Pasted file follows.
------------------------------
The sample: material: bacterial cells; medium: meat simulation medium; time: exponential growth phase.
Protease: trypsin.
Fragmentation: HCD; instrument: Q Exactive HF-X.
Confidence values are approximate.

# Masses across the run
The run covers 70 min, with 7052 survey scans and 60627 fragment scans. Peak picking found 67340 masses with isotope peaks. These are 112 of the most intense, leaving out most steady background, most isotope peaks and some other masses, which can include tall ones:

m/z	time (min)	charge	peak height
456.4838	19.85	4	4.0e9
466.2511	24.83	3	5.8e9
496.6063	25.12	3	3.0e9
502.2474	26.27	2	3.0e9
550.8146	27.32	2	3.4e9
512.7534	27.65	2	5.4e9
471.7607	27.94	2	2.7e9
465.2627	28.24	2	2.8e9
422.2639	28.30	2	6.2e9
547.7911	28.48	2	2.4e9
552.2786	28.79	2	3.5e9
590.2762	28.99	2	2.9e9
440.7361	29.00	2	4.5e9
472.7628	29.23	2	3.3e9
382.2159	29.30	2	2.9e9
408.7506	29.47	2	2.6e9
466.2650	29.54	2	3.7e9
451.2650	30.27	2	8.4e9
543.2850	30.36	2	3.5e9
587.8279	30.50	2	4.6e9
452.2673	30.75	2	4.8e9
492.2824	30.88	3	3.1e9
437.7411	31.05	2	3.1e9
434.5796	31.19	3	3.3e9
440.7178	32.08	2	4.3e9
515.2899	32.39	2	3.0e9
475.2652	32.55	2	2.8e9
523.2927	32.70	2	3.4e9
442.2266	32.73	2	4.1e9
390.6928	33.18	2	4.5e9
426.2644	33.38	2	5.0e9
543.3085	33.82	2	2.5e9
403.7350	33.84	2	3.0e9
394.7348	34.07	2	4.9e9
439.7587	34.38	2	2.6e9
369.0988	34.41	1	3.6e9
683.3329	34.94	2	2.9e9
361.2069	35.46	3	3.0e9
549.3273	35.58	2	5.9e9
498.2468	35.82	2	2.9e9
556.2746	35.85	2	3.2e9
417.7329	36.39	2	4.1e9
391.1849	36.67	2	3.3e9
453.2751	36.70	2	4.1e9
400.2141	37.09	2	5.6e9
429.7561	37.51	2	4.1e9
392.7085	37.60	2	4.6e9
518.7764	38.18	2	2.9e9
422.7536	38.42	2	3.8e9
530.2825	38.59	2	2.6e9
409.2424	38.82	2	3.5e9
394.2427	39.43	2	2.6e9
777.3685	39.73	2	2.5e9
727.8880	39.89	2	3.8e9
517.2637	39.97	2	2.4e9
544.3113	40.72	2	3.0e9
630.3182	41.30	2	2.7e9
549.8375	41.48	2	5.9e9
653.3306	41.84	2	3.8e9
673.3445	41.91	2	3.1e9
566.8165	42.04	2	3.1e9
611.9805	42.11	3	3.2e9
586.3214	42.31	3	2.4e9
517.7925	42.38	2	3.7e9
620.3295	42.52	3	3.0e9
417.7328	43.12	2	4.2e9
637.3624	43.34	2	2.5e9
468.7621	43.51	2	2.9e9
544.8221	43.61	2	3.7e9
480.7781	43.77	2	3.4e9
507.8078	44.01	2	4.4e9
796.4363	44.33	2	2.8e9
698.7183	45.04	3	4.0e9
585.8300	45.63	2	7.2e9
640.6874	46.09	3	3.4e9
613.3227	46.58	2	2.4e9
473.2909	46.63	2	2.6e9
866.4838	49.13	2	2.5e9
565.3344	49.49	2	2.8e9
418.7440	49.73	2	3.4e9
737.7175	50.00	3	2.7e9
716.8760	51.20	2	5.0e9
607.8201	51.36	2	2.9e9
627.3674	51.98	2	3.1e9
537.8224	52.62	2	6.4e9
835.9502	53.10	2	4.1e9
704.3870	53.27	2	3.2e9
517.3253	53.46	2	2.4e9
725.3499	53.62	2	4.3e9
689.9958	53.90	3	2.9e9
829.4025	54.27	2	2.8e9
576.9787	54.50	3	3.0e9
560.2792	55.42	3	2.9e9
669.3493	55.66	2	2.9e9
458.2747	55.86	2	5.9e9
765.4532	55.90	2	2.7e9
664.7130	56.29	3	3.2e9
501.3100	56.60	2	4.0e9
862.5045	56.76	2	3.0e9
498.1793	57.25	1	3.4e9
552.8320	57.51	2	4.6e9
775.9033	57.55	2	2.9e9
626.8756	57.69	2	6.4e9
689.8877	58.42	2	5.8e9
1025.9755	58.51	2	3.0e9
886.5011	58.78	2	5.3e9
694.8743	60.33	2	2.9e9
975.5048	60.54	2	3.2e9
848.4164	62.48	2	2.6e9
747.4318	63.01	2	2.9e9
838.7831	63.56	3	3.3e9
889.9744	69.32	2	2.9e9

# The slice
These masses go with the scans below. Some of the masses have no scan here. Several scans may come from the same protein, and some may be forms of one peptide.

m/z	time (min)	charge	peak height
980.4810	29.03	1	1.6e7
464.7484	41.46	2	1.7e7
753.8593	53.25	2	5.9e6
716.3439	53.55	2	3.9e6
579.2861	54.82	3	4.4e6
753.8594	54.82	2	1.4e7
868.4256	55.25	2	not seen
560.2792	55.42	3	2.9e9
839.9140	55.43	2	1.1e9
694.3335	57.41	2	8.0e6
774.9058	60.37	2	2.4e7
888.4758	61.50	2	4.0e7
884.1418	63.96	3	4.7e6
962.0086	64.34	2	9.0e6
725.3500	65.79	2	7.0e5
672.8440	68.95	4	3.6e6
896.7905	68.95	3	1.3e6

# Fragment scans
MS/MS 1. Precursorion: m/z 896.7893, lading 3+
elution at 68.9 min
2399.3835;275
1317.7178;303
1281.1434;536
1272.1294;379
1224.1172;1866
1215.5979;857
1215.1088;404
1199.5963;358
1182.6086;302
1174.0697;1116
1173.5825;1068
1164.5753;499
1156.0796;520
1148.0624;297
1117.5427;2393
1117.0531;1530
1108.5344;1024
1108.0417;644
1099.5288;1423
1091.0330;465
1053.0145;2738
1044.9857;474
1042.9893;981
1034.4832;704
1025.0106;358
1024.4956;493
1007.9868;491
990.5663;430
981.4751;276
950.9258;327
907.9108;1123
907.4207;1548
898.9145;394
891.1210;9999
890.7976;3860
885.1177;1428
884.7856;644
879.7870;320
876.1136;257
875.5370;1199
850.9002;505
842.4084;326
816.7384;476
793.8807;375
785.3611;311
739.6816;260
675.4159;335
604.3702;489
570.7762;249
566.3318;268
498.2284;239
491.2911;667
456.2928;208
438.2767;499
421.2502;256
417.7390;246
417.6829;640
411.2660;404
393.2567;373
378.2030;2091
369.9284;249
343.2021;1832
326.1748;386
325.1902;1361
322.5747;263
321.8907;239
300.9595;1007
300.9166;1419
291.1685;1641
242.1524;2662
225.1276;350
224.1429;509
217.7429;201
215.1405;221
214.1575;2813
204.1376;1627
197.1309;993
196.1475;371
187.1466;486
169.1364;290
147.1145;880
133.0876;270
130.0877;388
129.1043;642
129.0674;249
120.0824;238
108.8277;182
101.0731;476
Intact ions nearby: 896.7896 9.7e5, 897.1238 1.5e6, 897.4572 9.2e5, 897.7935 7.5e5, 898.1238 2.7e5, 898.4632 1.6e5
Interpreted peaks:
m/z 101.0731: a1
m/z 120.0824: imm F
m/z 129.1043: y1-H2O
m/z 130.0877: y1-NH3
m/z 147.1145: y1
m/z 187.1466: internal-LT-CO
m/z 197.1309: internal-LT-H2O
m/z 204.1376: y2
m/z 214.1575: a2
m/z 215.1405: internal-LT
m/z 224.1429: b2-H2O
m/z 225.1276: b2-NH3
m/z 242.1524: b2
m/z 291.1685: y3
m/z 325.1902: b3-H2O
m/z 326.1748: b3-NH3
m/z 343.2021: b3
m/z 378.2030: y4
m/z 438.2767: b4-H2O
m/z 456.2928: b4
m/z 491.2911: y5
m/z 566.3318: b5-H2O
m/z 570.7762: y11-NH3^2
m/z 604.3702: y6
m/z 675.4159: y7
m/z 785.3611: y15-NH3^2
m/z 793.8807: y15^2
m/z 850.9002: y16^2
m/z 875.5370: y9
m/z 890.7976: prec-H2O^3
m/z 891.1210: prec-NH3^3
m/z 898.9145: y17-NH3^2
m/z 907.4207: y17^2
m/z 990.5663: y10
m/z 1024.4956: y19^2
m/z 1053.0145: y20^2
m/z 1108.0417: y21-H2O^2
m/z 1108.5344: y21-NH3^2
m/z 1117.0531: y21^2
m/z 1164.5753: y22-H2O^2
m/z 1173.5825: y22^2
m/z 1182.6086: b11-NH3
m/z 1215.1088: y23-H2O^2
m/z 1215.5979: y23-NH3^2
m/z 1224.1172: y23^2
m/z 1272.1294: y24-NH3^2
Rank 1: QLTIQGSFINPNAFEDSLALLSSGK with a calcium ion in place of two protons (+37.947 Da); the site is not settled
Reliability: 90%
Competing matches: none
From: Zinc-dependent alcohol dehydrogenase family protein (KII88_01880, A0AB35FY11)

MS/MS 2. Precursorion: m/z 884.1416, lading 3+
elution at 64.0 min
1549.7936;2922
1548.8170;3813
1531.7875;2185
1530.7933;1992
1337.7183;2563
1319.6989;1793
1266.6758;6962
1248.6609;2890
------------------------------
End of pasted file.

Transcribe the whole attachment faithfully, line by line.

The sample: material: bacterial cells; medium: meat simulation medium; time: exponential growth phase.
Protease: trypsin.
Fragmentation: HCD; instrument: Q Exactive HF-X.
Confidence values are approximate.

# Masses across the run
The run covers 70 min, with 7052 survey scans and 60627 fragment scans. Peak picking found 67340 masses with isotope peaks. These are 112 of the most intense, leaving out most steady background, most isotope peaks and some other masses, which can include tall ones:

m/z	time (min)	charge	peak height
456.4838	19.85	4	4.0e9
466.2511	24.83	3	5.8e9
496.6063	25.12	3	3.0e9
502.2474	26.27	2	3.0e9
550.8146	27.32	2	3.4e9
512.7534	27.65	2	5.4e9
471.7607	27.94	2	2.7e9
465.2627	28.24	2	2.8e9
422.2639	28.30	2	6.2e9
547.7911	28.48	2	2.4e9
552.2786	28.79	2	3.5e9
590.2762	28.99	2	2.9e9
440.7361	29.00	2	4.5e9
472.7628	29.23	2	3.3e9
382.2159	29.30	2	2.9e9
408.7506	29.47	2	2.6e9
466.2650	29.54	2	3.7e9
451.2650	30.27	2	8.4e9
543.2850	30.36	2	3.5e9
587.8279	30.50	2	4.6e9
452.2673	30.75	2	4.8e9
492.2824	30.88	3	3.1e9
437.7411	31.05	2	3.1e9
434.5796	31.19	3	3.3e9
440.7178	32.08	2	4.3e9
515.2899	32.39	2	3.0e9
475.2652	32.55	2	2.8e9
523.2927	32.70	2	3.4e9
442.2266	32.73	2	4.1e9
390.6928	33.18	2	4.5e9
426.2644	33.38	2	5.0e9
543.3085	33.82	2	2.5e9
403.7350	33.84	2	3.0e9
394.7348	34.07	2	4.9e9
439.7587	34.38	2	2.6e9
369.0988	34.41	1	3.6e9
683.3329	34.94	2	2.9e9
361.2069	35.46	3	3.0e9
549.3273	35.58	2	5.9e9
498.2468	35.82	2	2.9e9
556.2746	35.85	2	3.2e9
417.7329	36.39	2	4.1e9
391.1849	36.67	2	3.3e9
453.2751	36.70	2	4.1e9
400.2141	37.09	2	5.6e9
429.7561	37.51	2	4.1e9
392.7085	37.60	2	4.6e9
518.7764	38.18	2	2.9e9
422.7536	38.42	2	3.8e9
530.2825	38.59	2	2.6e9
409.2424	38.82	2	3.5e9
394.2427	39.43	2	2.6e9
777.3685	39.73	2	2.5e9
727.8880	39.89	2	3.8e9
517.2637	39.97	2	2.4e9
544.3113	40.72	2	3.0e9
630.3182	41.30	2	2.7e9
549.8375	41.48	2	5.9e9
653.3306	41.84	2	3.8e9
673.3445	41.91	2	3.1e9
566.8165	42.04	2	3.1e9
611.9805	42.11	3	3.2e9
586.3214	42.31	3	2.4e9
517.7925	42.38	2	3.7e9
620.3295	42.52	3	3.0e9
417.7328	43.12	2	4.2e9
637.3624	43.34	2	2.5e9
468.7621	43.51	2	2.9e9
544.8221	43.61	2	3.7e9
480.7781	43.77	2	3.4e9
507.8078	44.01	2	4.4e9
796.4363	44.33	2	2.8e9
698.7183	45.04	3	4.0e9
585.8300	45.63	2	7.2e9
640.6874	46.09	3	3.4e9
613.3227	46.58	2	2.4e9
473.2909	46.63	2	2.6e9
866.4838	49.13	2	2.5e9
565.3344	49.49	2	2.8e9
418.7440	49.73	2	3.4e9
737.7175	50.00	3	2.7e9
716.8760	51.20	2	5.0e9
607.8201	51.36	2	2.9e9
627.3674	51.98	2	3.1e9
537.8224	52.62	2	6.4e9
835.9502	53.10	2	4.1e9
704.3870	53.27	2	3.2e9
517.3253	53.46	2	2.4e9
725.3499	53.62	2	4.3e9
689.9958	53.90	3	2.9e9
829.4025	54.27	2	2.8e9
576.9787	54.50	3	3.0e9
560.2792	55.42	3	2.9e9
669.3493	55.66	2	2.9e9
458.2747	55.86	2	5.9e9
765.4532	55.90	2	2.7e9
664.7130	56.29	3	3.2e9
501.3100	56.60	2	4.0e9
862.5045	56.76	2	3.0e9
498.1793	57.25	1	3.4e9
552.8320	57.51	2	4.6e9
775.9033	57.55	2	2.9e9
626.8756	57.69	2	6.4e9
689.8877	58.42	2	5.8e9
1025.9755	58.51	2	3.0e9
886.5011	58.78	2	5.3e9
694.8743	60.33	2	2.9e9
975.5048	60.54	2	3.2e9
848.4164	62.48	2	2.6e9
747.4318	63.01	2	2.9e9
838.7831	63.56	3	3.3e9
889.9744	69.32	2	2.9e9

# The slice
These masses go with the scans below. Some of the masses have no scan here. Several scans may come from the same protein, and some may be forms of one peptide.

m/z	time (min)	charge	peak height
980.4810	29.03	1	1.6e7
464.7484	41.46	2	1.7e7
753.8593	53.25	2	5.9e6
716.3439	53.55	2	3.9e6
579.2861	54.82	3	4.4e6
753.8594	54.82	2	1.4e7
868.4256	55.25	2	not seen
560.2792	55.42	3	2.9e9
839.9140	55.43	2	1.1e9
694.3335	57.41	2	8.0e6
774.9058	60.37	2	2.4e7
888.4758	61.50	2	4.0e7
884.1418	63.96	3	4.7e6
962.0086	64.34	2	9.0e6
725.3500	65.79	2	7.0e5
672.8440	68.95	4	3.6e6
896.7905	68.95	3	1.3e6

# Fragment scans
MS/MS 1. Precursorion: m/z 896.7893, lading 3+
elution at 68.9 min
2399.3835;275
1317.7178;303
1281.1434;536
1272.1294;379
1224.1172;1866
1215.5979;857
1215.1088;404
1199.5963;358
1182.6086;302
1174.0697;1116
1173.5825;1068
1164.5753;499
1156.0796;520
1148.0624;297
1117.5427;2393
1117.0531;1530
1108.5344;1024
1108.0417;644
1099.5288;1423
1091.0330;465
1053.0145;2738
1044.9857;474
1042.9893;981
1034.4832;704
1025.0106;358
1024.4956;493
1007.9868;491
990.5663;430
981.4751;276
950.9258;327
907.9108;1123
907.4207;1548
898.9145;394
891.1210;9999
890.7976;3860
885.1177;1428
884.7856;644
879.7870;320
876.1136;257
875.5370;1199
850.9002;505
842.4084;326
816.7384;476
793.8807;375
785.3611;311
739.6816;260
675.4159;335
604.3702;489
570.7762;249
566.3318;268
498.2284;239
491.2911;667
456.2928;208
438.2767;499
421.2502;256
417.7390;246
417.6829;640
411.2660;404
393.2567;373
378.2030;2091
369.9284;249
343.2021;1832
326.1748;386
325.1902;1361
322.5747;263
321.8907;239
300.9595;1007
300.9166;1419
291.1685;1641
242.1524;2662
225.1276;350
224.1429;509
217.7429;201
215.1405;221
214.1575;2813
204.1376;1627
197.1309;993
196.1475;371
187.1466;486
169.1364;290
147.1145;880
133.0876;270
130.0877;388
129.1043;642
129.0674;249
120.0824;238
108.8277;182
101.0731;476
Intact ions nearby: 896.7896 9.7e5, 897.1238 1.5e6, 897.4572 9.2e5, 897.7935 7.5e5, 898.1238 2.7e5, 898.4632 1.6e5
Interpreted peaks:
m/z 101.0731: a1
m/z 120.0824: imm F
m/z 129.1043: y1-H2O
m/z 130.0877: y1-NH3
m/z 147.1145: y1
m/z 187.1466: internal-LT-CO
m/z 197.1309: internal-LT-H2O
m/z 204.1376: y2
m/z 214.1575: a2
m/z 215.1405: internal-LT
m/z 224.1429: b2-H2O
m/z 225.1276: b2-NH3
m/z 242.1524: b2
m/z 291.1685: y3
m/z 325.1902: b3-H2O
m/z 326.1748: b3-NH3
m/z 343.2021: b3
m/z 378.2030: y4
m/z 438.2767: b4-H2O
m/z 456.2928: b4
m/z 491.2911: y5
m/z 566.3318: b5-H2O
m/z 570.7762: y11-NH3^2
m/z 604.3702: y6
m/z 675.4159: y7
m/z 785.3611: y15-NH3^2
m/z 793.8807: y15^2
m/z 850.9002: y16^2
m/z 875.5370: y9
m/z 890.7976: prec-H2O^3
m/z 891.1210: prec-NH3^3
m/z 898.9145: y17-NH3^2
m/z 907.4207: y17^2
m/z 990.5663: y10
m/z 1024.4956: y19^2
m/z 1053.0145: y20^2
m/z 1108.0417: y21-H2O^2
m/z 1108.5344: y21-NH3^2
m/z 1117.0531: y21^2
m/z 1164.5753: y22-H2O^2
m/z 1173.5825: y22^2
m/z 1182.6086: b11-NH3
m/z 1215.1088: y23-H2O^2
m/z 1215.5979: y23-NH3^2
m/z 1224.1172: y23^2
m/z 1272.1294: y24-NH3^2
Rank 1: QLTIQGSFINPNAFEDSLALLSSGK with a calcium ion in place of two protons (+37.947 Da); the site is not settled
Reliability: 90%
Competing matches: none
From: Zinc-dependent alcohol dehydrogenase family protein (KII88_01880, A0AB35FY11)

MS/MS 2. Precursorion: m/z 884.1416, lading 3+
elution at 64.0 min
1549.7936;2922
1548.8170;3813
1531.7875;2185
1530.7933;1992
1337.7183;2563
1319.6989;1793
1266.6758;6962
1248.6609;2890